last week’s blog post you might be a slightly horrified right now. A little like when we watch Monsters Inside Me and vow to never eat anything even remotely containing pork in a sketchy south-east Asian rural food stand. Easy enough; don’t order Yam naem sot while driving through the backwoods of Thailand. The bad news, however, is that it’s not as straight-forward to avoid parasitic infections in our herps. How do we keep the same thing that happened to Fox the panther chameleon from happening to other reptiles in our homes?
Parasites are everywhere, unfortunately. If you’ve spent any time on reptile groups or forums then inevitably you’ve heard that feeding wild-caught bugs (like grasshoppers, crickets, mantids, etc. from outside) carry a high risk of infecting your pet with parasites. This is true. However, this does not, contrary to popular misconception, mean that if your pets only eat captive farmed insects like crickets and superworms, that they will never catch any parasites. A biologist I knew, Pete Bandre (owner of Incredible Pets in Melbourne, Florida for a good two decades), told me once about an informal study he did once. He wanted to see if any cricket suppliers had “cleaner” crickets than others, so he ordered a bulk box from all the top suppliers in the US. He had each supplier’s stock sampled and they all came back positive for things like pinwom and even coccidia. Yikes!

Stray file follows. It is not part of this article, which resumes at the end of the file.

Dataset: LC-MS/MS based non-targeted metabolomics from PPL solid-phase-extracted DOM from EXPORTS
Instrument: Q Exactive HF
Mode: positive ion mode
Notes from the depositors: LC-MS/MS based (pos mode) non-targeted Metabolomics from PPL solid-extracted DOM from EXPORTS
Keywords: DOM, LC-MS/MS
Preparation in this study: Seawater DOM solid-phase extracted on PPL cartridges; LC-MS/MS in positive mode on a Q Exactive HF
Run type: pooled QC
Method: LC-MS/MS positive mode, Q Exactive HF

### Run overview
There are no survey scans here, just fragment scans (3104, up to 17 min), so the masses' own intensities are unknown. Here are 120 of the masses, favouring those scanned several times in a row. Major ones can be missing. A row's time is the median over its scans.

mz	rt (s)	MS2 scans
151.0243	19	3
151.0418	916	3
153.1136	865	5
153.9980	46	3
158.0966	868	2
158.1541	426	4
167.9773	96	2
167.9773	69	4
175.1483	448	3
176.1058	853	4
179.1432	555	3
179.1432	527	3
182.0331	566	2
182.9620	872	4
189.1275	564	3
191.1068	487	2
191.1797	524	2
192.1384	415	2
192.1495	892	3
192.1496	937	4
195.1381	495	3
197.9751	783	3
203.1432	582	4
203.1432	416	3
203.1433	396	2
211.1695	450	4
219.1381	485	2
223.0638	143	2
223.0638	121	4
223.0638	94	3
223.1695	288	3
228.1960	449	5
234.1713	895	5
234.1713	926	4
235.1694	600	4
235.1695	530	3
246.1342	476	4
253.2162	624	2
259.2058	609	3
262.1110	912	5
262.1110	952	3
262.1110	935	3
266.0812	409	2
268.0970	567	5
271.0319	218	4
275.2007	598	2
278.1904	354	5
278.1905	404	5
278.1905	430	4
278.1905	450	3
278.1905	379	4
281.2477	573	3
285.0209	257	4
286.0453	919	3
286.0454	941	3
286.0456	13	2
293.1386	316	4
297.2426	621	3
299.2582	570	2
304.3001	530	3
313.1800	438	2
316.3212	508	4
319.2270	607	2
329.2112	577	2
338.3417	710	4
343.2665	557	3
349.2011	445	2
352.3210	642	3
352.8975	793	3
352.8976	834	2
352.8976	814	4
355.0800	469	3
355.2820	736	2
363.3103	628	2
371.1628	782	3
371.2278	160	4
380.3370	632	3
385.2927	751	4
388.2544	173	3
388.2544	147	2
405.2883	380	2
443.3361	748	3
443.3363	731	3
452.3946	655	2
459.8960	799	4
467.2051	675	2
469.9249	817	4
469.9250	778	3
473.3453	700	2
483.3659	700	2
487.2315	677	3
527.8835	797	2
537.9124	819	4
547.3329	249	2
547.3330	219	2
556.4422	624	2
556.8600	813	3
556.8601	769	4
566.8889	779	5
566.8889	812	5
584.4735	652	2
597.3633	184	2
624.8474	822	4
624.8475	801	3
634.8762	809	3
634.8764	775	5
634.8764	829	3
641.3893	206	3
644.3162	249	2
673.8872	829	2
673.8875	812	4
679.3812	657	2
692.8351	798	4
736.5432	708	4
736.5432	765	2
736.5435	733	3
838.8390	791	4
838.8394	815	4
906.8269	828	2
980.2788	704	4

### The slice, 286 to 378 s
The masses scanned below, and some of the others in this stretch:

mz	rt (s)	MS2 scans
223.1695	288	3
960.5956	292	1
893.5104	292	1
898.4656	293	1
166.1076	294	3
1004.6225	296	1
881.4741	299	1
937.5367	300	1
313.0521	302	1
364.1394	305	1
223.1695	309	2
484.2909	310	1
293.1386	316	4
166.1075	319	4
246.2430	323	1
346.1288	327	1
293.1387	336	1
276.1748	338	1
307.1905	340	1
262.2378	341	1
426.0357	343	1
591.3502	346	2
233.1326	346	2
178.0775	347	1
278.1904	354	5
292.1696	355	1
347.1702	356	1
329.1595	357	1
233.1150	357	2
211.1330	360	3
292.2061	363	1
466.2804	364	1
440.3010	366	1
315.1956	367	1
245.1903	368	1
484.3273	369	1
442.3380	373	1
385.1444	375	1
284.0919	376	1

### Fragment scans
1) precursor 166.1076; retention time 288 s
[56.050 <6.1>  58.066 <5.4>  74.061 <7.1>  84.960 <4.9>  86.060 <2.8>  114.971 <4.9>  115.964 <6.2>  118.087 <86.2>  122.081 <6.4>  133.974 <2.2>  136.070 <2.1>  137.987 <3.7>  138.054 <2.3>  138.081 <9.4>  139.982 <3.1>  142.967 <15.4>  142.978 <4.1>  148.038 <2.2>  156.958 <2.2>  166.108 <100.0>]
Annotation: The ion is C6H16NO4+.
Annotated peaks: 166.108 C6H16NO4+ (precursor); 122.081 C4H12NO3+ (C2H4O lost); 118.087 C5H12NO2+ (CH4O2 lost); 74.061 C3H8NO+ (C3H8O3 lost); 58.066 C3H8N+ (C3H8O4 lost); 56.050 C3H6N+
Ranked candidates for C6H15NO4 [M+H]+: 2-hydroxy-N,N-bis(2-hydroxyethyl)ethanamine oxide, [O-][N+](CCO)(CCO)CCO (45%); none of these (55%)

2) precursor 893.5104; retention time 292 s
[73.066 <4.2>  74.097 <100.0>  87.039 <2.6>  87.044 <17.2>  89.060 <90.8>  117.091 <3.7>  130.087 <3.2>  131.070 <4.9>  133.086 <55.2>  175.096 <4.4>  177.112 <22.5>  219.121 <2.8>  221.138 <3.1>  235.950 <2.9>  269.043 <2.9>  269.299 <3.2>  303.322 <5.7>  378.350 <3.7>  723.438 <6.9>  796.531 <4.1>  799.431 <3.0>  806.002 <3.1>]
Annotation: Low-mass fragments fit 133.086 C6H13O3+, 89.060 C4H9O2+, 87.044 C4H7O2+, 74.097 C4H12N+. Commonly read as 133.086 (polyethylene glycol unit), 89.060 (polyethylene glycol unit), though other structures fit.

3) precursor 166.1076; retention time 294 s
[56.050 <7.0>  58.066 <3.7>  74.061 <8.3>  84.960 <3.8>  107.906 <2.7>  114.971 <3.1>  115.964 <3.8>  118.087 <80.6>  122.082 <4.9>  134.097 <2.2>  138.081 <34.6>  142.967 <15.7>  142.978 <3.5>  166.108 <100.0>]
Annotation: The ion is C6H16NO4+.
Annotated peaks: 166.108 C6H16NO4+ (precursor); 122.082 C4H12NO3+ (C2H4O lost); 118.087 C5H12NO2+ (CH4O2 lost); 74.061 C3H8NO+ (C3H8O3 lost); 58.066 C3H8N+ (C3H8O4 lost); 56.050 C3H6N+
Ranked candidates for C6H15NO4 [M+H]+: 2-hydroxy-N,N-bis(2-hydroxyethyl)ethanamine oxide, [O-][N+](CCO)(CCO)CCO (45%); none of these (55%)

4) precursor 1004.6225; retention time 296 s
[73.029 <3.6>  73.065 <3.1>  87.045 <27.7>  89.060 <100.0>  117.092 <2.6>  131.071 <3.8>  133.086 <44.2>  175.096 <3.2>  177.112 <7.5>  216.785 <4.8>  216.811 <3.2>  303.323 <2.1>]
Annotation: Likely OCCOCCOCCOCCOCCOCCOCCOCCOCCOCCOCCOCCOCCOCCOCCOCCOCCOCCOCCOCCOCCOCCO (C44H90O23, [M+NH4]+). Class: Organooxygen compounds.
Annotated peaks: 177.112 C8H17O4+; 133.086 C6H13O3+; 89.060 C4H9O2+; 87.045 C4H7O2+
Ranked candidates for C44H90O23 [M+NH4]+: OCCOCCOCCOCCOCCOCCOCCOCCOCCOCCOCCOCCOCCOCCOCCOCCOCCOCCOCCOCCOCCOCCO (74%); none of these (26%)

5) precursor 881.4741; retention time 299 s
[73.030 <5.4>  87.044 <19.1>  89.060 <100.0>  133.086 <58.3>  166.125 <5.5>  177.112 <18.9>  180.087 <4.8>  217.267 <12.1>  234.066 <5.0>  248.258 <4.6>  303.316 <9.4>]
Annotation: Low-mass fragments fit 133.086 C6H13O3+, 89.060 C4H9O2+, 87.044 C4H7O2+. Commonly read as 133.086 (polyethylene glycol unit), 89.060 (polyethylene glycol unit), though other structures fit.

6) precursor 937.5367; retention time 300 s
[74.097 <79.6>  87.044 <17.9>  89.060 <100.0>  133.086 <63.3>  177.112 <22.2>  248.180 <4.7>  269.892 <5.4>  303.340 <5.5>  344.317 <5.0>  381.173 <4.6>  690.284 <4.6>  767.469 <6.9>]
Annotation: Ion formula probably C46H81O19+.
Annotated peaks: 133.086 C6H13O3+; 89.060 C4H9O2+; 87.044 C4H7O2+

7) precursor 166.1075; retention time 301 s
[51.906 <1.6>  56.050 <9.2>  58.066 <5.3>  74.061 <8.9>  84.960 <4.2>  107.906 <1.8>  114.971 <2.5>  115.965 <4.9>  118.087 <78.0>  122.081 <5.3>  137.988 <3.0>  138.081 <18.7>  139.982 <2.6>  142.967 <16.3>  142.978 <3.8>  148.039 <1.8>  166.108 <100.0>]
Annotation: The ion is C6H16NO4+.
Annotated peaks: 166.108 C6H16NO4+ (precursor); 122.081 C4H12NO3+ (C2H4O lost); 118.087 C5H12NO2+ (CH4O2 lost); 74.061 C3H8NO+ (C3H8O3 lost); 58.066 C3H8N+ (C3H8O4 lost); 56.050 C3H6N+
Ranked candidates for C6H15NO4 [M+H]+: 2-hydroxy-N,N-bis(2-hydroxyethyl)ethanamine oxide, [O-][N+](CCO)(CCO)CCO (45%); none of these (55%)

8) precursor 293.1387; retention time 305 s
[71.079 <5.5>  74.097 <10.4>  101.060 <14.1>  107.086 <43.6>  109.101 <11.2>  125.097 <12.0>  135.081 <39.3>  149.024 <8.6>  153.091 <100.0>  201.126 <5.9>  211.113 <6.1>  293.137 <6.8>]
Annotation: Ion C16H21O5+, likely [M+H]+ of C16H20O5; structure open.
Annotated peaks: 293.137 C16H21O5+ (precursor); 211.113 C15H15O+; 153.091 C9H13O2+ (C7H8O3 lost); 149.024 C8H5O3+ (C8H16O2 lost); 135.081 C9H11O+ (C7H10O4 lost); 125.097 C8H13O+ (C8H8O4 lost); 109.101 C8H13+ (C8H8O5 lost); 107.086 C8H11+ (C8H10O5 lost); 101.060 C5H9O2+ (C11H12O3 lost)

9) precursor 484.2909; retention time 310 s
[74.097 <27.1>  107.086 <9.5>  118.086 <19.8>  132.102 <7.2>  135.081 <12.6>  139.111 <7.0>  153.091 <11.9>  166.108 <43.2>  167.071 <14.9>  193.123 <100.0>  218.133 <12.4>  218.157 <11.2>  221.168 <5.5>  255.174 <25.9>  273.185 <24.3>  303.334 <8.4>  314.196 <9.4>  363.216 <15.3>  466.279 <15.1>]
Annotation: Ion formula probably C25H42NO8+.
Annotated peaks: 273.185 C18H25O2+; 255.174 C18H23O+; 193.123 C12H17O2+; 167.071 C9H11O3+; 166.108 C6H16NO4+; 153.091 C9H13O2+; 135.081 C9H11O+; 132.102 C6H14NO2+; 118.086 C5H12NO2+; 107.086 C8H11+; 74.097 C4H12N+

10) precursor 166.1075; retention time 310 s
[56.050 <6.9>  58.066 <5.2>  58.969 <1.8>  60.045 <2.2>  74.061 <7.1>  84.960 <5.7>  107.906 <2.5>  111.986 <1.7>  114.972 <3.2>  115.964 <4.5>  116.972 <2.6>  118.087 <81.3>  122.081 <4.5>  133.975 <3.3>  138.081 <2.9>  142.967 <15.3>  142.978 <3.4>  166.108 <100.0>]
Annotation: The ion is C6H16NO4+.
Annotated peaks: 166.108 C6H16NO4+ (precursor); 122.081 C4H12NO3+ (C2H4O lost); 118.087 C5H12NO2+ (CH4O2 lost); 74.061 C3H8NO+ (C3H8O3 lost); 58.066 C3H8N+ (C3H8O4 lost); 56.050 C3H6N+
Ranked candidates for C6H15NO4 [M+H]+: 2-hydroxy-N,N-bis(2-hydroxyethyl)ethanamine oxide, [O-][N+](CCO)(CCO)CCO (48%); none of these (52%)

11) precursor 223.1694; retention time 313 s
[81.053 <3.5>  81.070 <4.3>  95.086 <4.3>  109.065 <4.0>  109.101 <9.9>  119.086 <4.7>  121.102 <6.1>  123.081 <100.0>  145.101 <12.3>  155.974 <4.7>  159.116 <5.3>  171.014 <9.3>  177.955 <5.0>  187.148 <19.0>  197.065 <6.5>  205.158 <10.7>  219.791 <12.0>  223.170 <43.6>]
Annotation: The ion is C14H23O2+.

Ok, so if even our innocent pet store crickets are riddled with the potential for parasites, the only things we can do are mitigate risk, do preventive testing and treatment, and treat parasite loads as necessary.